Models point to spring La Nina developing

Models point to spring La Nina developing | The Outlook


Most models that look at the Indian Ocean forecast a trend towards a weakly negative IOD during the second half of winter.


ALTHOUGH the main climatic indicators for the Australian region - namely the Pacific Ocean's El Nino-Southern Oscillation and Indian Ocean Dipole remain in the neutral range, there has been continued cooling in the tropical Pacific Ocean east of the International Date Line and as a result, most models now believe this cooling will be close to the threshold for a La Nina event to develop by early spring.

A few models even think a La Nina could develop by August. In recent years, when a La Nina develops for spring, then rainfall over large areas of eastern Australia reach at least the long-term averages for the season and many places receive above average falls.

The situation in the Indian Ocean remains in a state of flux. Although neutral conditions continue, the IOD is slightly positive at the moment.

It had been hoped that the IOD would be negative by now which would increase the chance of north-west cloud bands once the Southern Ocean fronts become more pronounced.

By staying neutral, it means such events will be much less frequent and interspersed by extended periods of dry weather over inland parts of NSW and Queensland and northern Victoria.

We are in one such stable period at the moment and it is likely to persist for a week or two into July.

Most models that look at the Indian Ocean forecast a trend towards a weakly negative IOD during the second half of winter which would encourage some of those pre-frontal rain events to return.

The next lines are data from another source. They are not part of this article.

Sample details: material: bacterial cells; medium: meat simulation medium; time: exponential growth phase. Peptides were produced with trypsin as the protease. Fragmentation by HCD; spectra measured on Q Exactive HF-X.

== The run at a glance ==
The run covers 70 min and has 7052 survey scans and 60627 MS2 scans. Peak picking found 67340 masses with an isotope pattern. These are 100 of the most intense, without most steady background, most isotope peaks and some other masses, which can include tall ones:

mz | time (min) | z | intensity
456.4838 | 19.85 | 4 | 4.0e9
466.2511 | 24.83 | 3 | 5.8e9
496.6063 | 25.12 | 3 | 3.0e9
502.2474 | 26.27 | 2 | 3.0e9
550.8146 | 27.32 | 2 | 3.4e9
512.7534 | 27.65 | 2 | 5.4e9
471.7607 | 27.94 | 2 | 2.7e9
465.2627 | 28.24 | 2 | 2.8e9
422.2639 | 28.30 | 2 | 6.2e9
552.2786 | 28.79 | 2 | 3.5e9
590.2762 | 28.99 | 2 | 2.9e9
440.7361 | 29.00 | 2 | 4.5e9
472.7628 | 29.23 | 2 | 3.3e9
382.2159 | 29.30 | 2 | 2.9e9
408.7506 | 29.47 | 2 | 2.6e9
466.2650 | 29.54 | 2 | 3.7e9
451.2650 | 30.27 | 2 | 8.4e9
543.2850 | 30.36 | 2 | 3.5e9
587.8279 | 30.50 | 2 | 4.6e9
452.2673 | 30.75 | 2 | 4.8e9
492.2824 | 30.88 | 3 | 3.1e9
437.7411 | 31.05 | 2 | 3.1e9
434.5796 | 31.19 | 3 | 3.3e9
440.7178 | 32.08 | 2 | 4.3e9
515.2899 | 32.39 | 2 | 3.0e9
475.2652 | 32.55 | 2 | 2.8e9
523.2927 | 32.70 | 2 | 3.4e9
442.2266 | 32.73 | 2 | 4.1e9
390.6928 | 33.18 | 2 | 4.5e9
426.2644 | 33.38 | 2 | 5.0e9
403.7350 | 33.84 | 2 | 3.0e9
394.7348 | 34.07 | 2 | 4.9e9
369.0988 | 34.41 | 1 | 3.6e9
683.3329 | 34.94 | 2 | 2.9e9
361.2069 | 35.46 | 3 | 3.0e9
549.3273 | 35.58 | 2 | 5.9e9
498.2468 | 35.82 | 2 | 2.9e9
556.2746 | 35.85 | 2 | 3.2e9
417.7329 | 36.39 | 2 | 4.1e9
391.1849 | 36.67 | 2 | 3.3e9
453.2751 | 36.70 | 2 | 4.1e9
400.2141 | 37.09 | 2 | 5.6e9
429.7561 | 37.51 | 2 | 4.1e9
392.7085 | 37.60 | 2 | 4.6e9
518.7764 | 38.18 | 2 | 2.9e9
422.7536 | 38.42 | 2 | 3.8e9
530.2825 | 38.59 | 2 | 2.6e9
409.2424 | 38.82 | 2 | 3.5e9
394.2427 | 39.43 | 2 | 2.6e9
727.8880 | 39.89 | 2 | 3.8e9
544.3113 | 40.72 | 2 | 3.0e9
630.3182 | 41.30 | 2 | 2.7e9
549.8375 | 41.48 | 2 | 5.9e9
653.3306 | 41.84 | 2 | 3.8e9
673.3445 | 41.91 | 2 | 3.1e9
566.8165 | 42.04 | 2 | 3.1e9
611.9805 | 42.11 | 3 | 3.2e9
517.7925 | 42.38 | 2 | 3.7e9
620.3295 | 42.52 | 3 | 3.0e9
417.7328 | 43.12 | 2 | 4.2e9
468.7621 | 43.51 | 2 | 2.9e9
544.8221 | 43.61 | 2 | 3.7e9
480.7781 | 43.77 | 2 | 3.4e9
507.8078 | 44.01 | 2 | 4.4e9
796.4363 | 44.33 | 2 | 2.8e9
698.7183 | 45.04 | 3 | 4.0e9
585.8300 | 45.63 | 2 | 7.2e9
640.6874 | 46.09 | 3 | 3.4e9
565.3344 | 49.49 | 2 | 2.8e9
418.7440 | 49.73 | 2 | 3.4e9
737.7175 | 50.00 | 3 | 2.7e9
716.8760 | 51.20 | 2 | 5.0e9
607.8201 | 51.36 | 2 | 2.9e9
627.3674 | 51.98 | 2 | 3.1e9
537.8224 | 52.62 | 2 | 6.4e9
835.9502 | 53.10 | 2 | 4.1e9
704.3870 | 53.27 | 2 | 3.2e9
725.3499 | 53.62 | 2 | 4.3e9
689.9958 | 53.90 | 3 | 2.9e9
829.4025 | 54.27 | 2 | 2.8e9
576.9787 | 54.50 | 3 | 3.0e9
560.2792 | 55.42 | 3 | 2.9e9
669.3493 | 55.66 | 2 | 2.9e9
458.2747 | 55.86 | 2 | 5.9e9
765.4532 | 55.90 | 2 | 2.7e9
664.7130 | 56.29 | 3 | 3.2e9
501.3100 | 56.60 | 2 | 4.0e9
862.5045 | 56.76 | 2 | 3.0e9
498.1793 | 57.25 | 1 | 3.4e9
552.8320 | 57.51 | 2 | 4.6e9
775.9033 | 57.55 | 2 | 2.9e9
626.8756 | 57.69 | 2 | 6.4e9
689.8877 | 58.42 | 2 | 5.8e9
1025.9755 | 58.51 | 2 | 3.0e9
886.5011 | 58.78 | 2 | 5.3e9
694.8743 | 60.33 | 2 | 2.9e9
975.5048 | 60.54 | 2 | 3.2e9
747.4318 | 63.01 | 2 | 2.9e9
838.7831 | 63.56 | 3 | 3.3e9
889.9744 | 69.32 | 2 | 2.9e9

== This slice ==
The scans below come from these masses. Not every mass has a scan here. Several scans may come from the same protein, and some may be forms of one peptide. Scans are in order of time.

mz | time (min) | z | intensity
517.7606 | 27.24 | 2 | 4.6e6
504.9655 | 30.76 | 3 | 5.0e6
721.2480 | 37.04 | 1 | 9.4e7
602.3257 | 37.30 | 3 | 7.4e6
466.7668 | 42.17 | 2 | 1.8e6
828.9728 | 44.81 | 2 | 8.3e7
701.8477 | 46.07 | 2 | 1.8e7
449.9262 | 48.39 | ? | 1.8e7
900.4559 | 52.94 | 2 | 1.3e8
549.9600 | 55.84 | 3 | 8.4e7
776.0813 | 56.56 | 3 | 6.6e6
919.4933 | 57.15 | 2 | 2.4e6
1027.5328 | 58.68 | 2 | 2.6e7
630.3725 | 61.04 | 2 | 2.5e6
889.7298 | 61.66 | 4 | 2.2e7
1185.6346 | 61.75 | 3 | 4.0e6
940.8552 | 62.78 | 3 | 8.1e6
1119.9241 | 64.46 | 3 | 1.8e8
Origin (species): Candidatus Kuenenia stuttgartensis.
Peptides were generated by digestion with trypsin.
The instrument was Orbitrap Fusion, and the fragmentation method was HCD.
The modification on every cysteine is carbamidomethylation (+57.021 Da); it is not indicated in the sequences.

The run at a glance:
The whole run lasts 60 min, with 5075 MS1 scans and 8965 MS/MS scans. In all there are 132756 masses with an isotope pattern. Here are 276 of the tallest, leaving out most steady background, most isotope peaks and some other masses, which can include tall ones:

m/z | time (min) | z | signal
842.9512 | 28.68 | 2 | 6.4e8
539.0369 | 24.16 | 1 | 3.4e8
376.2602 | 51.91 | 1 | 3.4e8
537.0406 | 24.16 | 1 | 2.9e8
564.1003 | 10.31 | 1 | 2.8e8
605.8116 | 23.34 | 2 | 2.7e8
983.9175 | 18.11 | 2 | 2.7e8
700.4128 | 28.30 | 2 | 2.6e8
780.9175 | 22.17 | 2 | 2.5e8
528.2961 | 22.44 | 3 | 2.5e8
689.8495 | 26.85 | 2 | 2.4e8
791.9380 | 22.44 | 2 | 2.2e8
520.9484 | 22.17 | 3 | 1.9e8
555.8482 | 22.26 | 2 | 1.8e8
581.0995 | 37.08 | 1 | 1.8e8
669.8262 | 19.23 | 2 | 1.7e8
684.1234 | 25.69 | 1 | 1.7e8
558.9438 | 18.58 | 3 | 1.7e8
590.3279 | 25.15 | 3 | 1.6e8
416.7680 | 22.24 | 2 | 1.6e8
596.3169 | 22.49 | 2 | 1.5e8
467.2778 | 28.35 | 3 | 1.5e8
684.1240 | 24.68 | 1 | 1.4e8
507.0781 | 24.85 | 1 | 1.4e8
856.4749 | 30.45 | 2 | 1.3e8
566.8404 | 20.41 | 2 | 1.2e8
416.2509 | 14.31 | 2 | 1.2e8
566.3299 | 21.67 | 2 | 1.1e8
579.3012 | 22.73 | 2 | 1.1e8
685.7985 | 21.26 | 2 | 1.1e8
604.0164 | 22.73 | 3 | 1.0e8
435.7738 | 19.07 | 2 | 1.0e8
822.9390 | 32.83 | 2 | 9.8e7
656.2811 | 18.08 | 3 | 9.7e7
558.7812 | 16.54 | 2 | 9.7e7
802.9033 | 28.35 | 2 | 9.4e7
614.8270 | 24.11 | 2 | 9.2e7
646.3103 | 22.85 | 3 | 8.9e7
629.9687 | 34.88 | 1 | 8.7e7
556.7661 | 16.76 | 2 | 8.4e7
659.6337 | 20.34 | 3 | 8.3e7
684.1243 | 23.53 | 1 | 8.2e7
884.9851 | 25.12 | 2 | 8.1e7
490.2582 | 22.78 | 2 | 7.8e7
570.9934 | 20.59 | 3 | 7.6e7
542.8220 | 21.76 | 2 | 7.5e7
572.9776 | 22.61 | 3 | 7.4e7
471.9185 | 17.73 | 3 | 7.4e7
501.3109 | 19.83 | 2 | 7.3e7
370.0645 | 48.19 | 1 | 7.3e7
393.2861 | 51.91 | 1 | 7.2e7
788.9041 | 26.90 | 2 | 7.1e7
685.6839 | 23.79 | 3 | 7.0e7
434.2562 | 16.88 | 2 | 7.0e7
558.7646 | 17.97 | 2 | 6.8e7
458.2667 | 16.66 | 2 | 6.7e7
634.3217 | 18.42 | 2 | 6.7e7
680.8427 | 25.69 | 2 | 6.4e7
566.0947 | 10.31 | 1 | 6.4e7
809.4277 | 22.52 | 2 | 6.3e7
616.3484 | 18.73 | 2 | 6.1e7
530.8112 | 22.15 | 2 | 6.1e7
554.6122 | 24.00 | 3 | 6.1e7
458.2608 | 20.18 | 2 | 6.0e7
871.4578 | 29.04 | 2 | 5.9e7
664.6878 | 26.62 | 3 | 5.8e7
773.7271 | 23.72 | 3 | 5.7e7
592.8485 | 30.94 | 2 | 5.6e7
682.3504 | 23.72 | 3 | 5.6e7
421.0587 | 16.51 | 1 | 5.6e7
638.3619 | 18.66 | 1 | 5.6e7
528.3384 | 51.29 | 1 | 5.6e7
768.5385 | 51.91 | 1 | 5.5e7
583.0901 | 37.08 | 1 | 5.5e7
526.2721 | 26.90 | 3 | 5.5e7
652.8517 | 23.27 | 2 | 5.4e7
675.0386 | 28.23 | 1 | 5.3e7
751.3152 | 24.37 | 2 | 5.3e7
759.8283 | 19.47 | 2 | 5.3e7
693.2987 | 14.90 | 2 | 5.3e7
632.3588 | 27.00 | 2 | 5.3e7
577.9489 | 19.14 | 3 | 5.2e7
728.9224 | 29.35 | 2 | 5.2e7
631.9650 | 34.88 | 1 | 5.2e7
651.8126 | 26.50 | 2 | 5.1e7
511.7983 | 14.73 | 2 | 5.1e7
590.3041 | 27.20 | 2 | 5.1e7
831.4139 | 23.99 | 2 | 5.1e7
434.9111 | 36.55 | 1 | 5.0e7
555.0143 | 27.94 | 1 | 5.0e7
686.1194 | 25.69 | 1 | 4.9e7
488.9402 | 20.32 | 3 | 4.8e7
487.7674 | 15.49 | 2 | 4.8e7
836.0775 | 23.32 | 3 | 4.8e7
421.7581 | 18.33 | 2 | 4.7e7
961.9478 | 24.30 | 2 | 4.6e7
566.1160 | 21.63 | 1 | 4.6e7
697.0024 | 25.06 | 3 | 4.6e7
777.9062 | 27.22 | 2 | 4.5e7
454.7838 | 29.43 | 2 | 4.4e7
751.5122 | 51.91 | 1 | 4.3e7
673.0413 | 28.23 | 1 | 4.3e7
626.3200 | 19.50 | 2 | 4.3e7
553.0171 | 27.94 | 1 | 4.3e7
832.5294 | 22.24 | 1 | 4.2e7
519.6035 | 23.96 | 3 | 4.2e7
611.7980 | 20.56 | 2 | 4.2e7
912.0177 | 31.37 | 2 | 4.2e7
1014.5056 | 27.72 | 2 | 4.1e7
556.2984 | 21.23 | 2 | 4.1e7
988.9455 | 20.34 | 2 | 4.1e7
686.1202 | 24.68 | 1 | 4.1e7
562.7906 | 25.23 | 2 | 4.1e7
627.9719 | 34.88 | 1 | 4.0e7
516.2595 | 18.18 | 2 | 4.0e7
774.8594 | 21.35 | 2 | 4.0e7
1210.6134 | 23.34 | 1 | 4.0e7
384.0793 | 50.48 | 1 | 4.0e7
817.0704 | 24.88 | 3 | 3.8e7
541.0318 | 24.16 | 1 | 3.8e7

In the Southern Ocean, the third major climate indicator that we now look at is the Southern Annular Mode or SAM.

Currently SAM is fluctuating a little but is generally positive. (A positive SAM means that the Southern Ocean westerlies remain well to the south of continental Australia and therefore the associated Southern Ocean fronts are weaker.)

The SAM is predicted to stay positive until at least mid-July so the interaction of a significant Southern Ocean front and a north-west cloud band is unlikely at during that time.

In general, all signs for the medium to longer term remain more positive than not. All of the ENSO, the IOD and SAM are trending towards more rainfall rather than less but it is unlikely that significant widespread rain will occur in the next few months.

What is more likely is that the occasional event will bring useful but often patchy rainfall with potential for more widespread falls in spring if that La Nina develops as hoped for.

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